Kid Code: Channel Zero
Issue: First Senses Shattering Issue!
Release Date: Available Now
Credits: John Jennings, Stacey Robinson, & Damien Duffy
Price: $1.99 Digital Download at IndyPlanet
You know, it makes sense that a genre-bending, convention-defying title like Kid Code: Channel Zero would come from Rosarium Publishing, the folks that gave us the Mothership anthology. Here’s the official type:
Kid Code: Channel Zero is a rollicking, cosmic, time-traveling adventure, fusing classic hip-hop culture and outlandish sci-fi fantasy in this alternate universe to create the ultimate mash-up. Everything’s a remix! And Kid Code and his comrades must fight against The Power, who eons ago sampled the first sounds made from the God MC and created the Dark Mix (a version of the universe that was never intended). Now there’s a race against and for time throughout the universe to assemble The Everlasting Cosmic Mixtape–nine tracks that can re-assemble the God Sample and help set things back on course. The adventure starts here in Kid Code: Channel Zero. It’s time for some action!
And Kid Code is, indeed, full of action. Your first view of the book is that amazing, colorful cover, emblazoned with “Presented by Tan Lee and Black Kirby“–and the art style is, indeed, reminiscent of a Lee/Kirby tale: full of bombast and high adventure, backed by art that draws you in (!) and doesn’t let you leave.
The Skinny: Kid Code takes the classic tale of Ultimate Good versus Ultimate Evil and turns it on its ear–literally. One of the most enjoyable things about this book is reading through it and seeing the familiar formula colored by hip-hop lyrics and, at least for me, culturally significant modifiers. Kid Code, along with Father Time and his “Hours/Minutes/Seconds/Left/Right Hand Woman Roxy Clockwise” work on the side of Good to keep the universe from being remade in the image of the Anti-God MC, or the Ultimate Hater (who wears a grill!). Kid is a Knight–think a mix of Dr. Who and Green Lantern–who works on the front lines to thwart the designs of the bad guys.
We get a lot of story in this first issue. I actually found it quite generous, because this could have easily been two full sized issues. Had this been a Big Two book, I can almost guarantee that we’d get two books listed at 3.99 each (digital) instead of one book listed at half of that. Kid Code makes good on that generosity by giving us an enjoying read.The book itself starts off front-loaded with lore, which will take some readers time to wade through. Past that, though, is a touching story that sets up some interesting long-term plot threads.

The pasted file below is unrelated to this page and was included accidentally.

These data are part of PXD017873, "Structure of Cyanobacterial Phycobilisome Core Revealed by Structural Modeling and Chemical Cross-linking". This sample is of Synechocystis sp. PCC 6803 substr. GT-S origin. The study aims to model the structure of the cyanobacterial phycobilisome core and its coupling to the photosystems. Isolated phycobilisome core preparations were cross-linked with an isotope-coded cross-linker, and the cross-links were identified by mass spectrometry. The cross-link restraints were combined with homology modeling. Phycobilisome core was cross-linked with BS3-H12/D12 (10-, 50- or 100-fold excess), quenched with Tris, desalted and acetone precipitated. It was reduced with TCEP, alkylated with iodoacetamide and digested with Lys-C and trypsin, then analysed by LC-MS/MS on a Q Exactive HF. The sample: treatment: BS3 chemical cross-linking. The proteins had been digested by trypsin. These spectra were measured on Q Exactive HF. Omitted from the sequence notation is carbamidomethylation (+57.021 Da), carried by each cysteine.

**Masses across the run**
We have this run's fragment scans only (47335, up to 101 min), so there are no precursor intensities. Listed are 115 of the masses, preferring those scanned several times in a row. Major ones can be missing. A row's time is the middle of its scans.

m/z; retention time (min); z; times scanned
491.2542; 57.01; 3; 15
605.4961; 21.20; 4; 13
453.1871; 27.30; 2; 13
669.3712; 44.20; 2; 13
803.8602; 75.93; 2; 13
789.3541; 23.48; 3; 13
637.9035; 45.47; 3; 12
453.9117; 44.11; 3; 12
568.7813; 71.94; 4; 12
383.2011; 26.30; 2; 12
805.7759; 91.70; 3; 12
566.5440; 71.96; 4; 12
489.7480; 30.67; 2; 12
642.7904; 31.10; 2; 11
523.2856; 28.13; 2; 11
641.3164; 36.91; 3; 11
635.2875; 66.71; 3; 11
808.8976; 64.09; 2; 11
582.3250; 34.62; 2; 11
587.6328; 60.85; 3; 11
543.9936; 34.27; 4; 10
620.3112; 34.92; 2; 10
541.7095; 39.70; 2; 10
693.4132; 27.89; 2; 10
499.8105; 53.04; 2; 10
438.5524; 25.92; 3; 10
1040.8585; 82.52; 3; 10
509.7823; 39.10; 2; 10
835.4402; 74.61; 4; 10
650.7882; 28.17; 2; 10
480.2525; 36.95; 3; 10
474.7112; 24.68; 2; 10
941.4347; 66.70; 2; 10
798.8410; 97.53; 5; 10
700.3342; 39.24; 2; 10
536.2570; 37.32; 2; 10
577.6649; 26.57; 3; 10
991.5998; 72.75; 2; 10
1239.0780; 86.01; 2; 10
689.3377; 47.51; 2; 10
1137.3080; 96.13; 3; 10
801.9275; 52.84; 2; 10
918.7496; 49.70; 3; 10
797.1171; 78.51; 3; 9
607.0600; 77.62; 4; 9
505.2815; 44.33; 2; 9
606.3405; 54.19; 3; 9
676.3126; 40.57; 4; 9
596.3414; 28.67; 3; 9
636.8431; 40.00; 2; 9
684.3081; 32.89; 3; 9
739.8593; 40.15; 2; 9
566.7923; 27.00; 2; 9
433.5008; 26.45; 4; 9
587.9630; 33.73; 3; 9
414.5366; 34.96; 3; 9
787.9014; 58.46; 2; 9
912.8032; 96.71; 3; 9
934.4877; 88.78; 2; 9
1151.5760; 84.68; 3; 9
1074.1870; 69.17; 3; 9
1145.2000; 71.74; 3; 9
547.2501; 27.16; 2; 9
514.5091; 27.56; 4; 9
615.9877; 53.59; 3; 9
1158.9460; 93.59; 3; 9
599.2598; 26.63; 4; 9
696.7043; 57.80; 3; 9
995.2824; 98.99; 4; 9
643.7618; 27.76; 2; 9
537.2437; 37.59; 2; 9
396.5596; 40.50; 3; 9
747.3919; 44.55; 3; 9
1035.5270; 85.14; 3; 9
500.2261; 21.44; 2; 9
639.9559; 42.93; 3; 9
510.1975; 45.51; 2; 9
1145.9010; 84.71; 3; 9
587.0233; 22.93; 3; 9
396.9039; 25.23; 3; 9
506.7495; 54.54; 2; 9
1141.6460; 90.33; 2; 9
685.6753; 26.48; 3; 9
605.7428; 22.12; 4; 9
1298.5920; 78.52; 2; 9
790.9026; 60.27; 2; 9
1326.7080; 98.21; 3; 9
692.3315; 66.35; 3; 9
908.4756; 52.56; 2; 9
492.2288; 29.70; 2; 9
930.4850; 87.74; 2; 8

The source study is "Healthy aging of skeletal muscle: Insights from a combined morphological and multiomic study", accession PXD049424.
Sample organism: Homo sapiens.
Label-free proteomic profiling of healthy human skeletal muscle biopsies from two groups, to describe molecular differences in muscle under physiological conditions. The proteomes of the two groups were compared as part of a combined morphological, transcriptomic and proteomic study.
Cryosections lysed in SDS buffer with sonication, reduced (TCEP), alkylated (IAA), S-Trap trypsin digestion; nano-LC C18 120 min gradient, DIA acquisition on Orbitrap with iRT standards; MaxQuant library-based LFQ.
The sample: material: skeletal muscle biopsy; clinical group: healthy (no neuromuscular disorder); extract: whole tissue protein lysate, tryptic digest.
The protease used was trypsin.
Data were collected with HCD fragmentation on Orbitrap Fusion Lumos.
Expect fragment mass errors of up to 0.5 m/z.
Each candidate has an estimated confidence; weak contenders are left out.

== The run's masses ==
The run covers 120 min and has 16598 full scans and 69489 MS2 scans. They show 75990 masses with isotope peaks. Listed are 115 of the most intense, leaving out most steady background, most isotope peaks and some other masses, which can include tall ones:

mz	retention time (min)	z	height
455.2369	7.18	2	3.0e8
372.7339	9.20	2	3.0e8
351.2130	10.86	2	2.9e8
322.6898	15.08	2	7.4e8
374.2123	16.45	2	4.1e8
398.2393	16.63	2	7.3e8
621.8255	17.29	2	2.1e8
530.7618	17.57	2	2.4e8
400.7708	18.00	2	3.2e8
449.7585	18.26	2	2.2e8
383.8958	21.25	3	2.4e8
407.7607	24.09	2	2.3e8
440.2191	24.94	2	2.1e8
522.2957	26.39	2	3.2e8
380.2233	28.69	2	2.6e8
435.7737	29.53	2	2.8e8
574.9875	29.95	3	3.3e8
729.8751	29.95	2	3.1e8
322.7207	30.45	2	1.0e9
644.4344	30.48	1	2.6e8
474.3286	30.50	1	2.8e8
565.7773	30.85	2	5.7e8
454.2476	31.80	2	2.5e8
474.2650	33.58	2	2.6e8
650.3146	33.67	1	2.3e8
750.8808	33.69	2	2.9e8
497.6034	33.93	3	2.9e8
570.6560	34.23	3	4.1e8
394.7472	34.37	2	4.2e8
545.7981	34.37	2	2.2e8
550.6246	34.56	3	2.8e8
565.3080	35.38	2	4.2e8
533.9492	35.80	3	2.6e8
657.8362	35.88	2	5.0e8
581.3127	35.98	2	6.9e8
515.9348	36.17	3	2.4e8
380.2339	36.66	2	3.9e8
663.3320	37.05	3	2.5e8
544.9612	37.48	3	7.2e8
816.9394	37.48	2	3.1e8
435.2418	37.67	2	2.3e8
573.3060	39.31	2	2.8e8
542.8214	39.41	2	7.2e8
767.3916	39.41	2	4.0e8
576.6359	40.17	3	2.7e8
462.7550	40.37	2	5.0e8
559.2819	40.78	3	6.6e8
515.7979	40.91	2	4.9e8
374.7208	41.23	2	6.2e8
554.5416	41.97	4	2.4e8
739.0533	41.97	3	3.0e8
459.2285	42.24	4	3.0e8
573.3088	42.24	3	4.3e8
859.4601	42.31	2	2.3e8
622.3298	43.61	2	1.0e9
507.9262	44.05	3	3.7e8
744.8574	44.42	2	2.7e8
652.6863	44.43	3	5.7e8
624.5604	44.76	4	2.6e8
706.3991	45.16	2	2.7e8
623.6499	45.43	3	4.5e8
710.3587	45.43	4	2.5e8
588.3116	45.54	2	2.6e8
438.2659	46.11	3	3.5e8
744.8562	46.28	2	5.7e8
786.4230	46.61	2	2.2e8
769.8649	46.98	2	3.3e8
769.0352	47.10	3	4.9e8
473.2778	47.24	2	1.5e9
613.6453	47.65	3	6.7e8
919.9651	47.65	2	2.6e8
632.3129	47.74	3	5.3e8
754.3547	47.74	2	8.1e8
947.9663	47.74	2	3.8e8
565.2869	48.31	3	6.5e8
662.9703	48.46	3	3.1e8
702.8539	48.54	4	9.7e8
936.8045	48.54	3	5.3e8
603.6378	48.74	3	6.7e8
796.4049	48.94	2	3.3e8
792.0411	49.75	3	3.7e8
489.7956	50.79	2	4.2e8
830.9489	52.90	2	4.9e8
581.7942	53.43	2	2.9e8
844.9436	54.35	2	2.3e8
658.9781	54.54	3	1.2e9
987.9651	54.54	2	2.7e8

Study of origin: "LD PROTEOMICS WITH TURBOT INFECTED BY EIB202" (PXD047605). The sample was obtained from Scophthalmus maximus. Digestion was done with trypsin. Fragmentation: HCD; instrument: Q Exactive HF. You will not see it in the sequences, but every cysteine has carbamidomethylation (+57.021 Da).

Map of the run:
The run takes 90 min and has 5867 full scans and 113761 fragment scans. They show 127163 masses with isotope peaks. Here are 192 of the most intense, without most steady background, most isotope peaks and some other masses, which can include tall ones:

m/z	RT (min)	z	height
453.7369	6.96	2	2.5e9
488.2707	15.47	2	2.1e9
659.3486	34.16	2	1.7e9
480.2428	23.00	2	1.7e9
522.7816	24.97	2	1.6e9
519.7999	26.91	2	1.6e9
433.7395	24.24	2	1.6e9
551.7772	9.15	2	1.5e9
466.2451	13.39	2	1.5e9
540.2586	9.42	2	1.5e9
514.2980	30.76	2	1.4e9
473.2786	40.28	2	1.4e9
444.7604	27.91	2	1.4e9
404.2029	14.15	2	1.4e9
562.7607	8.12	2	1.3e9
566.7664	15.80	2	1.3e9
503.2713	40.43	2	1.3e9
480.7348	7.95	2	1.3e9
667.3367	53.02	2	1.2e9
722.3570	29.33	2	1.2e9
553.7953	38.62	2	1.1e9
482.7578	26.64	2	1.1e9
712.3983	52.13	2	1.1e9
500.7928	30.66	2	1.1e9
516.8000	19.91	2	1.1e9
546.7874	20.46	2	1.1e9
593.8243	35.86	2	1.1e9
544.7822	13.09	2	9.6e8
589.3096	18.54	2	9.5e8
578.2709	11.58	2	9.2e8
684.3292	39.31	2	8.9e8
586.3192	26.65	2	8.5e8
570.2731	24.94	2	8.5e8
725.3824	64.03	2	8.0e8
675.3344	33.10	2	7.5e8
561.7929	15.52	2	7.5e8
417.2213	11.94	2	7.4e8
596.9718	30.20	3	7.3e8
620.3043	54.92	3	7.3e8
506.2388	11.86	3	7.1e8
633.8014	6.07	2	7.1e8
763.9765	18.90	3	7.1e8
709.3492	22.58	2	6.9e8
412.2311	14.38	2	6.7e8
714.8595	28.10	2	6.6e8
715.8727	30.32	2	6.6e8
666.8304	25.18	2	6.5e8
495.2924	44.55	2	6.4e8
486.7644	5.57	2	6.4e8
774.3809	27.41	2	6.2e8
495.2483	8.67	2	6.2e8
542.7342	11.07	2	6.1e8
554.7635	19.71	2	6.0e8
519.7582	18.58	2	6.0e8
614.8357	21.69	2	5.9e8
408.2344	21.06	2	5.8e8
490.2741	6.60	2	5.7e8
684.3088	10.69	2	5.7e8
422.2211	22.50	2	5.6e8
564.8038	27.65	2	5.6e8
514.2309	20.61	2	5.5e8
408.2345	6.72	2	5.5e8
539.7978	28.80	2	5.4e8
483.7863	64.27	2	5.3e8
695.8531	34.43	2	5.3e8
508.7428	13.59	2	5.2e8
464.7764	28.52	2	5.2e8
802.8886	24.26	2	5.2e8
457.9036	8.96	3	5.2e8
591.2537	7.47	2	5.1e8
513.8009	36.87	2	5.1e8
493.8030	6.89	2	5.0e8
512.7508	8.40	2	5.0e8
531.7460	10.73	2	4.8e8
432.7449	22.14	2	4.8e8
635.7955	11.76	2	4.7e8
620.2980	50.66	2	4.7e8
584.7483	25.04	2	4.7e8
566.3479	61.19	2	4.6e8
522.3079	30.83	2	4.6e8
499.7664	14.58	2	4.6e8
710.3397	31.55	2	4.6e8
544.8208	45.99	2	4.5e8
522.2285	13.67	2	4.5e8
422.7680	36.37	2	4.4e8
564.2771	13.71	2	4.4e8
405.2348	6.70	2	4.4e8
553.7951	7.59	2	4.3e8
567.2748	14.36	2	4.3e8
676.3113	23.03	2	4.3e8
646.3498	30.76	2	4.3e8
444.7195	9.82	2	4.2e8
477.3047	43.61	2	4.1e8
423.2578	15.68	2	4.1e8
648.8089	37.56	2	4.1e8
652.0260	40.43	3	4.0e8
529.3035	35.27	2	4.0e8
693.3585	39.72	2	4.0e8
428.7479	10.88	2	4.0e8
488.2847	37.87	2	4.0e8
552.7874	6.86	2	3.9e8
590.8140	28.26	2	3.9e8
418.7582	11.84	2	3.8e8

The first issue gives us loads of development. We see an entire universe-spanning plot unfold and be foiled. I fell in love with the interplay between Kid Code and Roxy clockwise almost as soon as I saw the two of them speak to each other. Also, I’m just going to point out how awesome it was that the writers allowed the story to subvert some of the most overused story tropes in this book. By the end, I was satisfied with the read and I wanted more. I often struggle with hip-hop themed comics, because so many of them come off as too lovingly packed with cliche–but Kid Code is full of hip-hop and musical references, and the writers do a good job of keeping it fun without being corny.
The art here is completely awesome. It’s like you can sense the reverb coming through the lines. The colors all pop, and nothing is muddy or dark. Most panels are distinct, clear, and don’t hinder the story–though some of the action panels seem to lack some impact. Also, every so often, there is a panel that seems to be packed a bit too full of information or color. But those are few, and the rest of the book is just so beautiful that you can forgive and forget.
Kid Code is out now from Rosarium Publishing. You can pick it up on IndyPlanet or at Rosarium. I definitely recommend picking this book up if you’re a fan of Ron Wimberly’s The Prince of Cats, a fan of Hip Hop, or enjoy Afrofuturist works in general.